Russians Remember the Nord-Ost Hostage Siege, 11 Years Later

The Nord-Ost play banner outside the Dubrovka Theater, during the October 23-26, 2002, hostage crisis. YouTube screenshot.

The Nord-Ost play banner outside the Dubrovka Theater, during the October 23-26, 2002, hostage crisis. YouTube screenshot.

Russians are no strangers to terrorism, but there's always something strange about every passing anniversary of the country's worst terrorist attacks. Late last month, Muscovites observed the eleventh anniversary of the infamous Nord-Ost Siege at the city's Dubrovka Theater, a three-day-long hostage crisis, resolved only after special forces flooded the theater with a secret chemical agent intended to subdue the attackers. Tragically—and, many would argue, unforgivably—the gas also caused the deaths of 130 theater-goers. 

Journalist Sergei Parkhomenko reposted [ru] to his blog on Ekho Moskvy a LiveJournal entry from 2007, which he wrote on Nord-Ost's fifth anniversary, complaining that nothing about the government's mishandling of the hostage crisis has been investigated or led to any punishments. In a particularly poignant moment, Parkhomenko recollects how Russians huddled around televisions during the standoff, waiting desperately for good news:

Сидим мы, сидим, ждем, ждем… Восемь утра уже… По телевидению пошли эти съемки, которые потом весь день крутили.

We sit and sit, wait and wait… It's already eight in the morning… On TV there are these clips that they then repeat all day long.

Eleven years later, many still harbor frustration and confusion about what happened at the Dubrovka Theater. Some see it as a massive failure of the Russian government's policies in Chechnya, while others embrace the conspiracy theory that the authorities staged the entire incident, in order to discredit the Chechen resistance. Still others see the Nord-Ost attack as evidence of an overall lack of regard for human life in hostage and crisis situations.

The RuNet was abuzz with different thoughts about the Nord-Ost attack's anniversary, though most bloggers demonstrate an ongoing search for answers, rather than any consolidated consensus.

Garry Kasparov published [ru] on LiveJournal a mordant reflection on the anniversary, aptly titled, “For Whom the Bell Tolls”: 

Гибель собственных граждан никогда не считалась в нашем Отечестве серьезным преступлением, за которое стоило бы наказывать провинившихся начальников. Но, тайно наградив организаторов штурма на Дубровке, путинский режим пошел еще дальше, выдав бессрочную индульгенцию на выполнение любых преступных приказов.

За прошедшие 10 лет в отсутствие организованного отпора общества режим мягкого авторитаризма постепенно обретал зловещие черты фашистской диктатуры. Сейчас у мало-мальски думающих людей уже не остается сомнений в том, что только энергичными солидарными действиями мы можем не допустить развития самого мрачного сценария, несущего смертельную угрозу как для всей страны, так и для каждого из нас.

Поэтому не спрашивай, по ком звонит колокол…

The death of its citizens has never been considered a serious crime in our Motherland, which would require punishing the guilty men in charge. But, secretly having rewarded the [police] assault's organizers, the Putin regime went even further, indefinitely pardoning anyone executing any criminal orders.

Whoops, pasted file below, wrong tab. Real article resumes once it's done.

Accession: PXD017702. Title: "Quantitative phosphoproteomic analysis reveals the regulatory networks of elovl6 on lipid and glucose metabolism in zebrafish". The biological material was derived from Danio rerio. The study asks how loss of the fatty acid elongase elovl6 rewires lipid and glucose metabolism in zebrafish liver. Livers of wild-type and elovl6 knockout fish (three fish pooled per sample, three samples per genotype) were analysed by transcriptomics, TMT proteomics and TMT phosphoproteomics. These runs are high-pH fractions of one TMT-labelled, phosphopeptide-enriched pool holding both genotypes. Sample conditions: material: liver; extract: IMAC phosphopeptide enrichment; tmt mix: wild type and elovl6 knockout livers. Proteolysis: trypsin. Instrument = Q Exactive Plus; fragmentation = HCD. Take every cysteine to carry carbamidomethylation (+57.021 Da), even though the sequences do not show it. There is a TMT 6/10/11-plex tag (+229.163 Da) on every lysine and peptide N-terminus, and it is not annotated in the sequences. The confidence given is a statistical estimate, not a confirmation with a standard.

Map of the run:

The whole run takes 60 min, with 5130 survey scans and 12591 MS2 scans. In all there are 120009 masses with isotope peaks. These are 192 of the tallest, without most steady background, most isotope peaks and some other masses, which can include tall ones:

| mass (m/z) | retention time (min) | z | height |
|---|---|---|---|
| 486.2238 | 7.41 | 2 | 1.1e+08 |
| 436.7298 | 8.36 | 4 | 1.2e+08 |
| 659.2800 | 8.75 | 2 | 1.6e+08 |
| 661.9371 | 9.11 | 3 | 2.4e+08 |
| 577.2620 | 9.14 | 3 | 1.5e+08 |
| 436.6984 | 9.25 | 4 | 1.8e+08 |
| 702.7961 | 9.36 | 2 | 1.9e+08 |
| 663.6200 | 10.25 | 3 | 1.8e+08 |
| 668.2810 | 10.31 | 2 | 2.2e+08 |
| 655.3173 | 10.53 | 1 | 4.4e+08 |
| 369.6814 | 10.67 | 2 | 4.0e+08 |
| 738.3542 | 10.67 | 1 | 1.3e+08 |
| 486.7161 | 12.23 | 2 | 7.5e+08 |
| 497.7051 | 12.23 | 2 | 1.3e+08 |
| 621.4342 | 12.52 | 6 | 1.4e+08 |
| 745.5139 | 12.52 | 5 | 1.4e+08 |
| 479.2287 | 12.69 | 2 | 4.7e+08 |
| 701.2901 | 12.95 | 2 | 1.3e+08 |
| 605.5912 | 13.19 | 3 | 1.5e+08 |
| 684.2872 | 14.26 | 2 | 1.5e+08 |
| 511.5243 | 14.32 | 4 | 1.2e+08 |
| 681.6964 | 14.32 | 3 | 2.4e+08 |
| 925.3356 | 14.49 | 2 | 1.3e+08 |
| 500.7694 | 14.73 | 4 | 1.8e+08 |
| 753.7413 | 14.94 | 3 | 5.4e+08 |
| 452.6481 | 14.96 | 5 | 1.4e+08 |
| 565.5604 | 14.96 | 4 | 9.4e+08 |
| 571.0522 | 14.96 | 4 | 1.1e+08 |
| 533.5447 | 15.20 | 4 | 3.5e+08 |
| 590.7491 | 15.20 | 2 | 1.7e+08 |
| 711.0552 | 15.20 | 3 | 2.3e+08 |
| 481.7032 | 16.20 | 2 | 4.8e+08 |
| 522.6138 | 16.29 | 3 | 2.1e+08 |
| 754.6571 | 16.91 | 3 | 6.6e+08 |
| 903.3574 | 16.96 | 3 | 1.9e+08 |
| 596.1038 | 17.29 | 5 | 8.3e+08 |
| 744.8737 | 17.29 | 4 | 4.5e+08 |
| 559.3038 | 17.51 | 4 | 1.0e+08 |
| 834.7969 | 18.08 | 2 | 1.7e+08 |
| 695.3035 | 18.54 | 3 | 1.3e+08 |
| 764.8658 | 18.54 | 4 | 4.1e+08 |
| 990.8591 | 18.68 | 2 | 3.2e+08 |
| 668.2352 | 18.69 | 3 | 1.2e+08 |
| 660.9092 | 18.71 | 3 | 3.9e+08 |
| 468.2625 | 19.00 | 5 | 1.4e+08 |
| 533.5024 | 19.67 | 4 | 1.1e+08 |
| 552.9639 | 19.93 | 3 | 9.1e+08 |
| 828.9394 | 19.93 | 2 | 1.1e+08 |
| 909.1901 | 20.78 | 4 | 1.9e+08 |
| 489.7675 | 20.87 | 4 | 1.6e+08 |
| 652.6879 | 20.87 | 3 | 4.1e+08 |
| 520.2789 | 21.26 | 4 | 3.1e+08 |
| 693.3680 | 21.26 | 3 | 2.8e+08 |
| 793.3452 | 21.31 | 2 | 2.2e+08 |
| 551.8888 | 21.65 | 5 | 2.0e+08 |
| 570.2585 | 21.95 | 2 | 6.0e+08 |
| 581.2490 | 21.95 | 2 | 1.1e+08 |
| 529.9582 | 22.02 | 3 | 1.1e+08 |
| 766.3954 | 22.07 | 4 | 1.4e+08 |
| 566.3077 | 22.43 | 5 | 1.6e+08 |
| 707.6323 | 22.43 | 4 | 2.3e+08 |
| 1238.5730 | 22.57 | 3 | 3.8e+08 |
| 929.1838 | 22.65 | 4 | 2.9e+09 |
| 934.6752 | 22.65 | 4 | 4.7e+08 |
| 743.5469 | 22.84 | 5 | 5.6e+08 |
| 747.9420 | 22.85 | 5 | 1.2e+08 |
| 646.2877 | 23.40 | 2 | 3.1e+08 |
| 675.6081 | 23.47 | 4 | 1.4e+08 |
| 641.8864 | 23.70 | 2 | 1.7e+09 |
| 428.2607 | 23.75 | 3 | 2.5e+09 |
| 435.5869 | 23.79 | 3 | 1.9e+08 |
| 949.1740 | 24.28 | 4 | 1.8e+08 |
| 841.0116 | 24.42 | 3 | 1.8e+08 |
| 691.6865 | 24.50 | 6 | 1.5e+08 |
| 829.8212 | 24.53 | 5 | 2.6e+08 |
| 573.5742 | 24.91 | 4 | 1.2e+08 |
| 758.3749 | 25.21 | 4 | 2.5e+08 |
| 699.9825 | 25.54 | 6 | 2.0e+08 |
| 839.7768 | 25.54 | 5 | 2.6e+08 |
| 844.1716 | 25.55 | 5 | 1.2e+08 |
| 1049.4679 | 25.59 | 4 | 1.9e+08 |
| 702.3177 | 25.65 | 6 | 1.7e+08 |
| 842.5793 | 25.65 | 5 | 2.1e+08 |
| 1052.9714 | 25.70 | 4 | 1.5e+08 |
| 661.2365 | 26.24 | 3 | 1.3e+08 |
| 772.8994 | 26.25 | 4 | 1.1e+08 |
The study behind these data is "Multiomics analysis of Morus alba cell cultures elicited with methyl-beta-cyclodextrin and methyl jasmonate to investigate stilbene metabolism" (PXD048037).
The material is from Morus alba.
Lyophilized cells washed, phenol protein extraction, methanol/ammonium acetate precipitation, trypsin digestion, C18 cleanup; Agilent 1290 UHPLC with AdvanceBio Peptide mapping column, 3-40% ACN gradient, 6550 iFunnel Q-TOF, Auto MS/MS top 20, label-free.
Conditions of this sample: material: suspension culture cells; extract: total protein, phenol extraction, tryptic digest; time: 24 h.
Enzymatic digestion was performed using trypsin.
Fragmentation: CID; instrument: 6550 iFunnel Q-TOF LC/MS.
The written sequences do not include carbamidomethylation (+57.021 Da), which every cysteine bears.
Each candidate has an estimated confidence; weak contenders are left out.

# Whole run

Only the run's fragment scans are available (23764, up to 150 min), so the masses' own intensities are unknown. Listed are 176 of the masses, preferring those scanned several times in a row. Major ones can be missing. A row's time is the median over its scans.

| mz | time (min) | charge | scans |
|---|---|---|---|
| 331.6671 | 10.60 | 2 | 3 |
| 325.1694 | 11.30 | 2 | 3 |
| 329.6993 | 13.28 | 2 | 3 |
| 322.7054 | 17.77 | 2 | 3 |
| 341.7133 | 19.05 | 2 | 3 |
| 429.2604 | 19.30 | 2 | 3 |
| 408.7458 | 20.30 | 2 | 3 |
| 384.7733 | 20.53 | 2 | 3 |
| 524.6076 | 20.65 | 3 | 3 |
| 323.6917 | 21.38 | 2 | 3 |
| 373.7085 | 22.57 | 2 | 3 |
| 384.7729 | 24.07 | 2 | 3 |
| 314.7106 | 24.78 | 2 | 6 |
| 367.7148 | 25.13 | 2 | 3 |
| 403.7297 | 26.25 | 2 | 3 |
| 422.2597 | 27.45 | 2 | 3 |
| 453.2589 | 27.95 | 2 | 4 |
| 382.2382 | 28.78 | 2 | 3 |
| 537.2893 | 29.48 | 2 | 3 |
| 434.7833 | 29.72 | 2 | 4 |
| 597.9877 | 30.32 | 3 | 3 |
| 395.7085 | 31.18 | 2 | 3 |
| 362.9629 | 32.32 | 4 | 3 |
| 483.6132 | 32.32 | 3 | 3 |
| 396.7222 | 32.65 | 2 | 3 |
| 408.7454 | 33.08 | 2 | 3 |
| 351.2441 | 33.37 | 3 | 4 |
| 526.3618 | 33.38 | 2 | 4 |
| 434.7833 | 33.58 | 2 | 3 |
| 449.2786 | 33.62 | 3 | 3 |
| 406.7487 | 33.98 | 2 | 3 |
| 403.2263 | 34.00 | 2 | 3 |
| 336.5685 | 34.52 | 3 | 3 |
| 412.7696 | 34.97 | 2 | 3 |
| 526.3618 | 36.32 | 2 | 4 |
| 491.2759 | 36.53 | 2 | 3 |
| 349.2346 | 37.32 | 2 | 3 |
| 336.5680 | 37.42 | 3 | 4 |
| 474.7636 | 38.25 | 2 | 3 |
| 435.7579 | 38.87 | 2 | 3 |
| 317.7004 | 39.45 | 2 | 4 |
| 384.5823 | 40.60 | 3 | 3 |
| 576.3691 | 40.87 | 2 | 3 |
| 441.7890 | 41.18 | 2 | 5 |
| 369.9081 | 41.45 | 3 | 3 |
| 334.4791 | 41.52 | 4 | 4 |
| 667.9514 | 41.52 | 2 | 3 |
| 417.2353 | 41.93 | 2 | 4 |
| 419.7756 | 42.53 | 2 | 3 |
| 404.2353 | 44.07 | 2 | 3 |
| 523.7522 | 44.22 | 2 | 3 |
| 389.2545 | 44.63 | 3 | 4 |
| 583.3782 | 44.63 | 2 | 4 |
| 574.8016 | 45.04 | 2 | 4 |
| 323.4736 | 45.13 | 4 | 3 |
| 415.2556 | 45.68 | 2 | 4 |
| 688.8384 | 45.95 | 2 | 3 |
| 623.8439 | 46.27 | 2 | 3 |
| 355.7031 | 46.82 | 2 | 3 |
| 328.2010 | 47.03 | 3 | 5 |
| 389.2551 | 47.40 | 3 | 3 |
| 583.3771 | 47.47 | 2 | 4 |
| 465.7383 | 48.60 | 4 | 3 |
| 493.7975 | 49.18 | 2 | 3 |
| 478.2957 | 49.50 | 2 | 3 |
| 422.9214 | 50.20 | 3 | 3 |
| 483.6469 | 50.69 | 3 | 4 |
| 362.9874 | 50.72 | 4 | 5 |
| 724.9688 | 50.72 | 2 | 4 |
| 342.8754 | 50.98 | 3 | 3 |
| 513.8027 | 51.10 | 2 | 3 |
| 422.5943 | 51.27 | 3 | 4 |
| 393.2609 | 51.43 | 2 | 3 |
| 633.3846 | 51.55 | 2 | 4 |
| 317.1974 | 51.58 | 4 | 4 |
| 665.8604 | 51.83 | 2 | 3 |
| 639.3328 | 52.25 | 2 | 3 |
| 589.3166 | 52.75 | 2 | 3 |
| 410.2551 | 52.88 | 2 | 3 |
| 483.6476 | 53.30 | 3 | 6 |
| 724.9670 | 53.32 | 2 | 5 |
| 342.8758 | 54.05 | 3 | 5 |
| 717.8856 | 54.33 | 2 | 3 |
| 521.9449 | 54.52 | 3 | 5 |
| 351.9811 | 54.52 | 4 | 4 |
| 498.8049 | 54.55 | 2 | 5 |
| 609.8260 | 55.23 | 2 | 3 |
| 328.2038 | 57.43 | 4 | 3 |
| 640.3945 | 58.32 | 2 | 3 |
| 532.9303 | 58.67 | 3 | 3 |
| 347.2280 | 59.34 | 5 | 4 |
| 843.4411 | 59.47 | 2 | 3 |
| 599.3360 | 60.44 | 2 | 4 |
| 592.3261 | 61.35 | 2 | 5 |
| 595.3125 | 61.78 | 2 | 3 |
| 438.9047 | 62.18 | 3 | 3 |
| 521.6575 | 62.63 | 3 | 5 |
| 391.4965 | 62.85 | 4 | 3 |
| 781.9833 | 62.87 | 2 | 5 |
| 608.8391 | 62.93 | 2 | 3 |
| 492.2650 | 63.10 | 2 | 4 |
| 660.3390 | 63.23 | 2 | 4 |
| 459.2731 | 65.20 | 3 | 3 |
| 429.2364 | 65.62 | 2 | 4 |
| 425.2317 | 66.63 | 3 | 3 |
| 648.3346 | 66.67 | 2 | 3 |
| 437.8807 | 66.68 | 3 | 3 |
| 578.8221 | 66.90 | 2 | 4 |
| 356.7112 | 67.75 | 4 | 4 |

For the past 10 years, in the absence of organized resistance in society, soft authoritarianism has gradually taken on the sinister features of a Fascist dictatorship. Now even halfwits no longer harbor any doubts that only by energetic, united actions can we prevent the development of the darkest scenario, which poses a mortal danger to both the whole country and to each of us.

So do not ask for whom the bell tolls…

Another oppositionist politician, Mikhail Kasyanov, tweeted: 

Nord Ost – Dubrovka, the assault, casualties. I am distressed. The disclosure of the secret gas formula is worth more to Putin than the lives of 130 citizens of the Russian Federation.

Lawyer and activist Karinna Moskalenko wrote in Ekho Moskvy about the wider legal and human rights implications surrounding the Nord-Ost tragedy, including her belief that the case should go before the European Court of Human Rights (ECHR):

Это нарушение должно быть незамедлительно восполнено, – власти должны быть призваны к немедленному возбуждению уголовного дела и проведению расследования, что прямо вытекает из решения Европейского Суда.

The damages should be compensated immediately, [and] a criminal case and investigation should be opened against the authorities, following directly from the European Court's decision.

Natalia Pelevina, a British-Russian playwright, political activist, and blogger, published [ru] on LiveJournal an essay of reflections and questions on the Nord-Ost anniversary:

То есть могло быть так, что информация о готовящемся теракте поступила и была использована в своих целях?… Зрители и артисты не шли на мюзикл ” Норд Ост” умирать…

Could the information about the terrorist attack have been received [by Russian authorities] and then used for their own purposes? The audience and the artists didn't go to the musical “Nord-Ost” to die… 

Pelevina also quipped on Twitter:

Nord-Ost showed us that, in this country, we don't give birth to children—just cheap coins. #NordOst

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